The term stenosis refers to the abnormal contraction of a channel found in the body.

As such, spinal stenosis means there's a narrowing found in the bone channel where the spinal cord and spinal nerves are located.

Most patients who suffer from spinal stenosis do acquire the condition from natural aging.

However, it can suddenly appear because of physical trauma like a car accident.

Pain coming from spinal stenosis often comes from a ruptured bone fragment or disc that's trying to or is currently invading the spinal canal's space. 

It's because there's unwanted pressure generated by the cord or nerves.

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How to Diagnose the Pain in the Lower Back After a Car Accident

The human lumbar spine has five vertebrae.

Furthermore, there are soft discs that separate each vertebra.

Each of these discs has a tough outer casing or ring that surrounds a soft center or nucleus. 

When we're still young, these discs will mostly contain water.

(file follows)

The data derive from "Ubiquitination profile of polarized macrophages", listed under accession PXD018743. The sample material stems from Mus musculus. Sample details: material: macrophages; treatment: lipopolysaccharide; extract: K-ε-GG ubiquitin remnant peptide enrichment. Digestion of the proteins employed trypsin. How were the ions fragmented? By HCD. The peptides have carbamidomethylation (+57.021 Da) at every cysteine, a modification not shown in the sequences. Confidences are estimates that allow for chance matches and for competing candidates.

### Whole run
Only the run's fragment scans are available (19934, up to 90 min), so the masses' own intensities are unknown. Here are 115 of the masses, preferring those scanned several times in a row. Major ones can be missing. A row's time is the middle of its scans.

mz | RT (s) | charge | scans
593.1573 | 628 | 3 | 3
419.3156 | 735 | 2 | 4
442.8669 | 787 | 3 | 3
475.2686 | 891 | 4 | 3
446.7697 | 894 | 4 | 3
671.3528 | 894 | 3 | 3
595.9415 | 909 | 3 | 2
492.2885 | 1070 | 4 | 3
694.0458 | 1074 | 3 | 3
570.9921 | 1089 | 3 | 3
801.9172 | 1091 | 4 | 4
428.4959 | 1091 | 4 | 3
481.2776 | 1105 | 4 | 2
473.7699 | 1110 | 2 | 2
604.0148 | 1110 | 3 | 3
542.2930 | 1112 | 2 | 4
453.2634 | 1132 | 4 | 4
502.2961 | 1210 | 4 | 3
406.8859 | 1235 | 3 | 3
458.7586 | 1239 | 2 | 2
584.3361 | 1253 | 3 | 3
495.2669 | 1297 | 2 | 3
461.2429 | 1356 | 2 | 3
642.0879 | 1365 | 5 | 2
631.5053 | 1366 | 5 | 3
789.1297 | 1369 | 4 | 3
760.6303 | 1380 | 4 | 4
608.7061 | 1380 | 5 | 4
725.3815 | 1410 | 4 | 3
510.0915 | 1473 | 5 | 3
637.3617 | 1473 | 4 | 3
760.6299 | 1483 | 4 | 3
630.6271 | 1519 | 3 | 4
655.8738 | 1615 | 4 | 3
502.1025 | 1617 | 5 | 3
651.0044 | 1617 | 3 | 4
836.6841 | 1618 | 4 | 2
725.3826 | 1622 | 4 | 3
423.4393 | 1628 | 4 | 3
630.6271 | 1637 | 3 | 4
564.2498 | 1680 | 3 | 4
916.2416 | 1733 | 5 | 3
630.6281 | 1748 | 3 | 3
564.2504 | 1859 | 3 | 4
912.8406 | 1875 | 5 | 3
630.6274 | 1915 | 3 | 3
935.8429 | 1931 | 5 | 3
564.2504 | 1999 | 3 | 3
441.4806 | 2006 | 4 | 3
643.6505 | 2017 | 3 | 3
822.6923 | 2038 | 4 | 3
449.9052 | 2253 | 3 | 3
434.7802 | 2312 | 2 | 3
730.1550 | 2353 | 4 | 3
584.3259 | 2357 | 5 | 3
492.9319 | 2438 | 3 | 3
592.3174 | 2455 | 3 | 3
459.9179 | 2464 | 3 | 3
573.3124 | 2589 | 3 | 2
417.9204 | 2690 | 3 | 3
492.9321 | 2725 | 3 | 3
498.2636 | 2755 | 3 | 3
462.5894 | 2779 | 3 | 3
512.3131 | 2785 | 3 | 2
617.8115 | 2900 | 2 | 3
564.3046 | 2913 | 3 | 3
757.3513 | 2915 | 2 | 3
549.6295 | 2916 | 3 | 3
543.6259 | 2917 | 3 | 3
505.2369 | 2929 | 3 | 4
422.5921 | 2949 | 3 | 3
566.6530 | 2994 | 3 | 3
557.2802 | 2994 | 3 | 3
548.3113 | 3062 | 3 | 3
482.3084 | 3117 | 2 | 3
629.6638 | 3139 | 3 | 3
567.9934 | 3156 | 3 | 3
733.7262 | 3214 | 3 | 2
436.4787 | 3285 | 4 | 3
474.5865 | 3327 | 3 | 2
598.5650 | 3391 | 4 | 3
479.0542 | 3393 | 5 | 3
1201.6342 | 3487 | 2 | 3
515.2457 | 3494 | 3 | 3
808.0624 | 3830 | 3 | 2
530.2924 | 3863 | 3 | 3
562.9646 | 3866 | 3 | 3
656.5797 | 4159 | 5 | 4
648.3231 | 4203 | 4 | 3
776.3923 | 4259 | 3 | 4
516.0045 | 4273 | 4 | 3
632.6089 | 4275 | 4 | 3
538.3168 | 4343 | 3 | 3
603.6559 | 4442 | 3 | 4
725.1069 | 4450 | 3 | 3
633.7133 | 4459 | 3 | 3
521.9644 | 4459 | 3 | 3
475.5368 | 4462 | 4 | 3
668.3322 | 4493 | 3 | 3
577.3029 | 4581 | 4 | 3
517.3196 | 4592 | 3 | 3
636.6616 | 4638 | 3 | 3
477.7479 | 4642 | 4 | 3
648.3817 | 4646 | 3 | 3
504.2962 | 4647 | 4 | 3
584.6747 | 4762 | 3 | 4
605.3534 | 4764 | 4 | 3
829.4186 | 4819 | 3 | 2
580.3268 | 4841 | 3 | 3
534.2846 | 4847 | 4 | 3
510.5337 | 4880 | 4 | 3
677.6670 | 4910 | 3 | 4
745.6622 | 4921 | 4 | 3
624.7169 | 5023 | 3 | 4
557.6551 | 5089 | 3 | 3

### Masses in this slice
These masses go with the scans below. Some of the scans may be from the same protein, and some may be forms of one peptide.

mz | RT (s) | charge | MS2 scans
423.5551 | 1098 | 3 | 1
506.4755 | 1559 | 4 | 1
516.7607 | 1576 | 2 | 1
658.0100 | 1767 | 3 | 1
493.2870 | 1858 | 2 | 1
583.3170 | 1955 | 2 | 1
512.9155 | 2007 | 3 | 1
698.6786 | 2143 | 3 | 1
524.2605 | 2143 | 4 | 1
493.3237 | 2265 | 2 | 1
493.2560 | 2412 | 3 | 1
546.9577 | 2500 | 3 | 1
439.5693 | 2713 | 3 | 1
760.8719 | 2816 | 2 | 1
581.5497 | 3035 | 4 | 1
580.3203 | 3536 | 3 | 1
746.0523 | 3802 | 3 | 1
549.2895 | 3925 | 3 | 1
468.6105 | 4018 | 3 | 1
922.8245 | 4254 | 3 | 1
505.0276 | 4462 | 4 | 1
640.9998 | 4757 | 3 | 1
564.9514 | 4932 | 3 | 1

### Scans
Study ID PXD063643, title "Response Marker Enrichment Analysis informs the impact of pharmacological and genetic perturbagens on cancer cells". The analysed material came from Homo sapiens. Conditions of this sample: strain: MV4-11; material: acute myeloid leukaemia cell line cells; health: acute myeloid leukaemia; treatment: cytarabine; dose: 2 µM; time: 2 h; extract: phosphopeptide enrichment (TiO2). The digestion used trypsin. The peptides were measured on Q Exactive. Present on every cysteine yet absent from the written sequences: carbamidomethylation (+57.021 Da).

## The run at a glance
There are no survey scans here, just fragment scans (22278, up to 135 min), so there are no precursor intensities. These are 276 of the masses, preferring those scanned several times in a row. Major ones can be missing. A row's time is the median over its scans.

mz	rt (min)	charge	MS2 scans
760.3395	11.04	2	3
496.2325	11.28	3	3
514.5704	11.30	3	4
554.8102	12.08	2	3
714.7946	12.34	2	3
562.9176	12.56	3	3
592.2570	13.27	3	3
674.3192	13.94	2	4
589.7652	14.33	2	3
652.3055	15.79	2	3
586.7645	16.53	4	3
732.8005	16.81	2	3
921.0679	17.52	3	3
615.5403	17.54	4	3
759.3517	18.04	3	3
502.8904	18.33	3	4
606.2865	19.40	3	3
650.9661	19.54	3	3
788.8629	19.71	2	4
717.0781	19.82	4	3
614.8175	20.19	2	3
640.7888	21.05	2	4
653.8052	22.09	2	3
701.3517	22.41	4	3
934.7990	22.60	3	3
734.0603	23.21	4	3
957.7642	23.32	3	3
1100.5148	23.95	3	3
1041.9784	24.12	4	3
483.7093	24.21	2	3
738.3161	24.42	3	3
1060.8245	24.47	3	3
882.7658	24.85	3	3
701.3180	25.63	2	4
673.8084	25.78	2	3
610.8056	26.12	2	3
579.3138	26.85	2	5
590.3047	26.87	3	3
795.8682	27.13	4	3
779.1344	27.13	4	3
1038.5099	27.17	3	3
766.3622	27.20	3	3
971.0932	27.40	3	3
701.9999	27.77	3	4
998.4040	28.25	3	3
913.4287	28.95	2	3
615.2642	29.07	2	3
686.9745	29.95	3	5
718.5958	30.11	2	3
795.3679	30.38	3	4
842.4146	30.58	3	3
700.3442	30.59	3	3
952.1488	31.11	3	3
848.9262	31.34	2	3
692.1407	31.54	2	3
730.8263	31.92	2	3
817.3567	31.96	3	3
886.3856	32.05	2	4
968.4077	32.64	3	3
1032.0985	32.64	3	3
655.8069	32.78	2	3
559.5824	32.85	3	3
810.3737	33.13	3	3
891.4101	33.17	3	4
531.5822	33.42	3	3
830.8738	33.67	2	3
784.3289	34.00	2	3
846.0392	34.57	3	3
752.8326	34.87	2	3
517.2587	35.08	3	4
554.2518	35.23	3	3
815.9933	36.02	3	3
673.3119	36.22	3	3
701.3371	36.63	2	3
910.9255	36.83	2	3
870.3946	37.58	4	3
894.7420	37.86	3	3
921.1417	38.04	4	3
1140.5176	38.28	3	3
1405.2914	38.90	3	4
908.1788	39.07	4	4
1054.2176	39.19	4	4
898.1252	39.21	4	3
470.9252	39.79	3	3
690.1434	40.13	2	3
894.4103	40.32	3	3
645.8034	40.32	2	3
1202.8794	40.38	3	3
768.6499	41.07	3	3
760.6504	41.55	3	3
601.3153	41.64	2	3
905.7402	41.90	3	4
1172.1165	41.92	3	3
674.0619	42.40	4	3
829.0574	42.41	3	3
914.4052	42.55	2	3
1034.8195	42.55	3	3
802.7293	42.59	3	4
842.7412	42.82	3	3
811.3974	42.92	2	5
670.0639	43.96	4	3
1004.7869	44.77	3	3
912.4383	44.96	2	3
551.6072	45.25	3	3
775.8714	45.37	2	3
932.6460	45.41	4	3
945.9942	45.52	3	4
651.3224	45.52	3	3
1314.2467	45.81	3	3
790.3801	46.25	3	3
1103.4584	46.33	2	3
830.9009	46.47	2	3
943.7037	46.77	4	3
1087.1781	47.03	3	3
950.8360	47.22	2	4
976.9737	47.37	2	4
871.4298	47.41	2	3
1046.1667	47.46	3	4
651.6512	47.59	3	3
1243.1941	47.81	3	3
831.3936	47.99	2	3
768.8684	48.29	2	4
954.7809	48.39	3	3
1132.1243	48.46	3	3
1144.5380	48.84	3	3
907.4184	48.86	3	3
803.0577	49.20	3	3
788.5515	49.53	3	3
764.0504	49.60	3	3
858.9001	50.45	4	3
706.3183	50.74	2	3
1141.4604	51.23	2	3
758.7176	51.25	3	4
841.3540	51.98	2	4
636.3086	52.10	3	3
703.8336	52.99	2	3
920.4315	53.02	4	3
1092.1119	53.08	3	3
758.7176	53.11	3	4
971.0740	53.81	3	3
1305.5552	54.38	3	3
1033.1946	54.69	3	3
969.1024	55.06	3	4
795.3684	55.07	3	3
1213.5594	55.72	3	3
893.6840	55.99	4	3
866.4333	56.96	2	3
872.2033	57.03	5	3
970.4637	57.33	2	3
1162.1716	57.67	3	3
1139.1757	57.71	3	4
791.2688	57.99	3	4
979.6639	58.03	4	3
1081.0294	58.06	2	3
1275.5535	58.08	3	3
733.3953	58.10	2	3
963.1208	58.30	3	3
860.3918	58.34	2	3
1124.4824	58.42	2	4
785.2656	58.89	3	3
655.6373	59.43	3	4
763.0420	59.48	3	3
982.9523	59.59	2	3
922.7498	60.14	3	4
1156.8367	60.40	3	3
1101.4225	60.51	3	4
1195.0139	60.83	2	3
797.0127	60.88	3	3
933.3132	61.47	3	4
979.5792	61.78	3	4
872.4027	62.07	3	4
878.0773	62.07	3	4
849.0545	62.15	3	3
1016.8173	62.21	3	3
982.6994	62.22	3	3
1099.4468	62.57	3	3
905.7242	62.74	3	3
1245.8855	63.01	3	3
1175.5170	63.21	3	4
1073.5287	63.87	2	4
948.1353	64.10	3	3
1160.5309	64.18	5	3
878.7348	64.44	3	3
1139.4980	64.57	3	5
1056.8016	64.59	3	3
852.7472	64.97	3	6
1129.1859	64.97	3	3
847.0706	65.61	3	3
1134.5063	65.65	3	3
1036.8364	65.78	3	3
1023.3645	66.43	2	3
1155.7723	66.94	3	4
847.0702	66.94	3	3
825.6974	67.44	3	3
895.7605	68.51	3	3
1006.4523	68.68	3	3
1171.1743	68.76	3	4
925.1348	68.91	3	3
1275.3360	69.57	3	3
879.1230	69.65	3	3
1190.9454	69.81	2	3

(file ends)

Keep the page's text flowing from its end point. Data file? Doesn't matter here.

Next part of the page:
As we continue to age, these elements will continue to lose hydration. 

As a result, they become more susceptible to cracking, fissures, and sometimes even ruptures.

The effect is often called annular tears, and this can lead to both inflammation and pain.

To accurately diagnose the pain felt in the lower back after a vehicular accident, it's essential to seek a skilled medical practitioner's aid.

You can also go for an MRI or tomography to help identify the ache and damage's exact location.

However, bear in mind that there are some instances wherein auto accidents don't cause pain in the lumbar region.

Doctors can help you see if there's a fracture, tear, or crack using other tests like discography.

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How to Treat Discogenic Pain

If you feel any discomfort or pain in your spinal region, then the first thing to do is seek a doctor's assistance.

The medical professional can then lead you to specific practices and medications to help treat the pain. 

There are also physical therapies and anti-inflammatory medicines that can also aid in lessening the pain felt from the injury.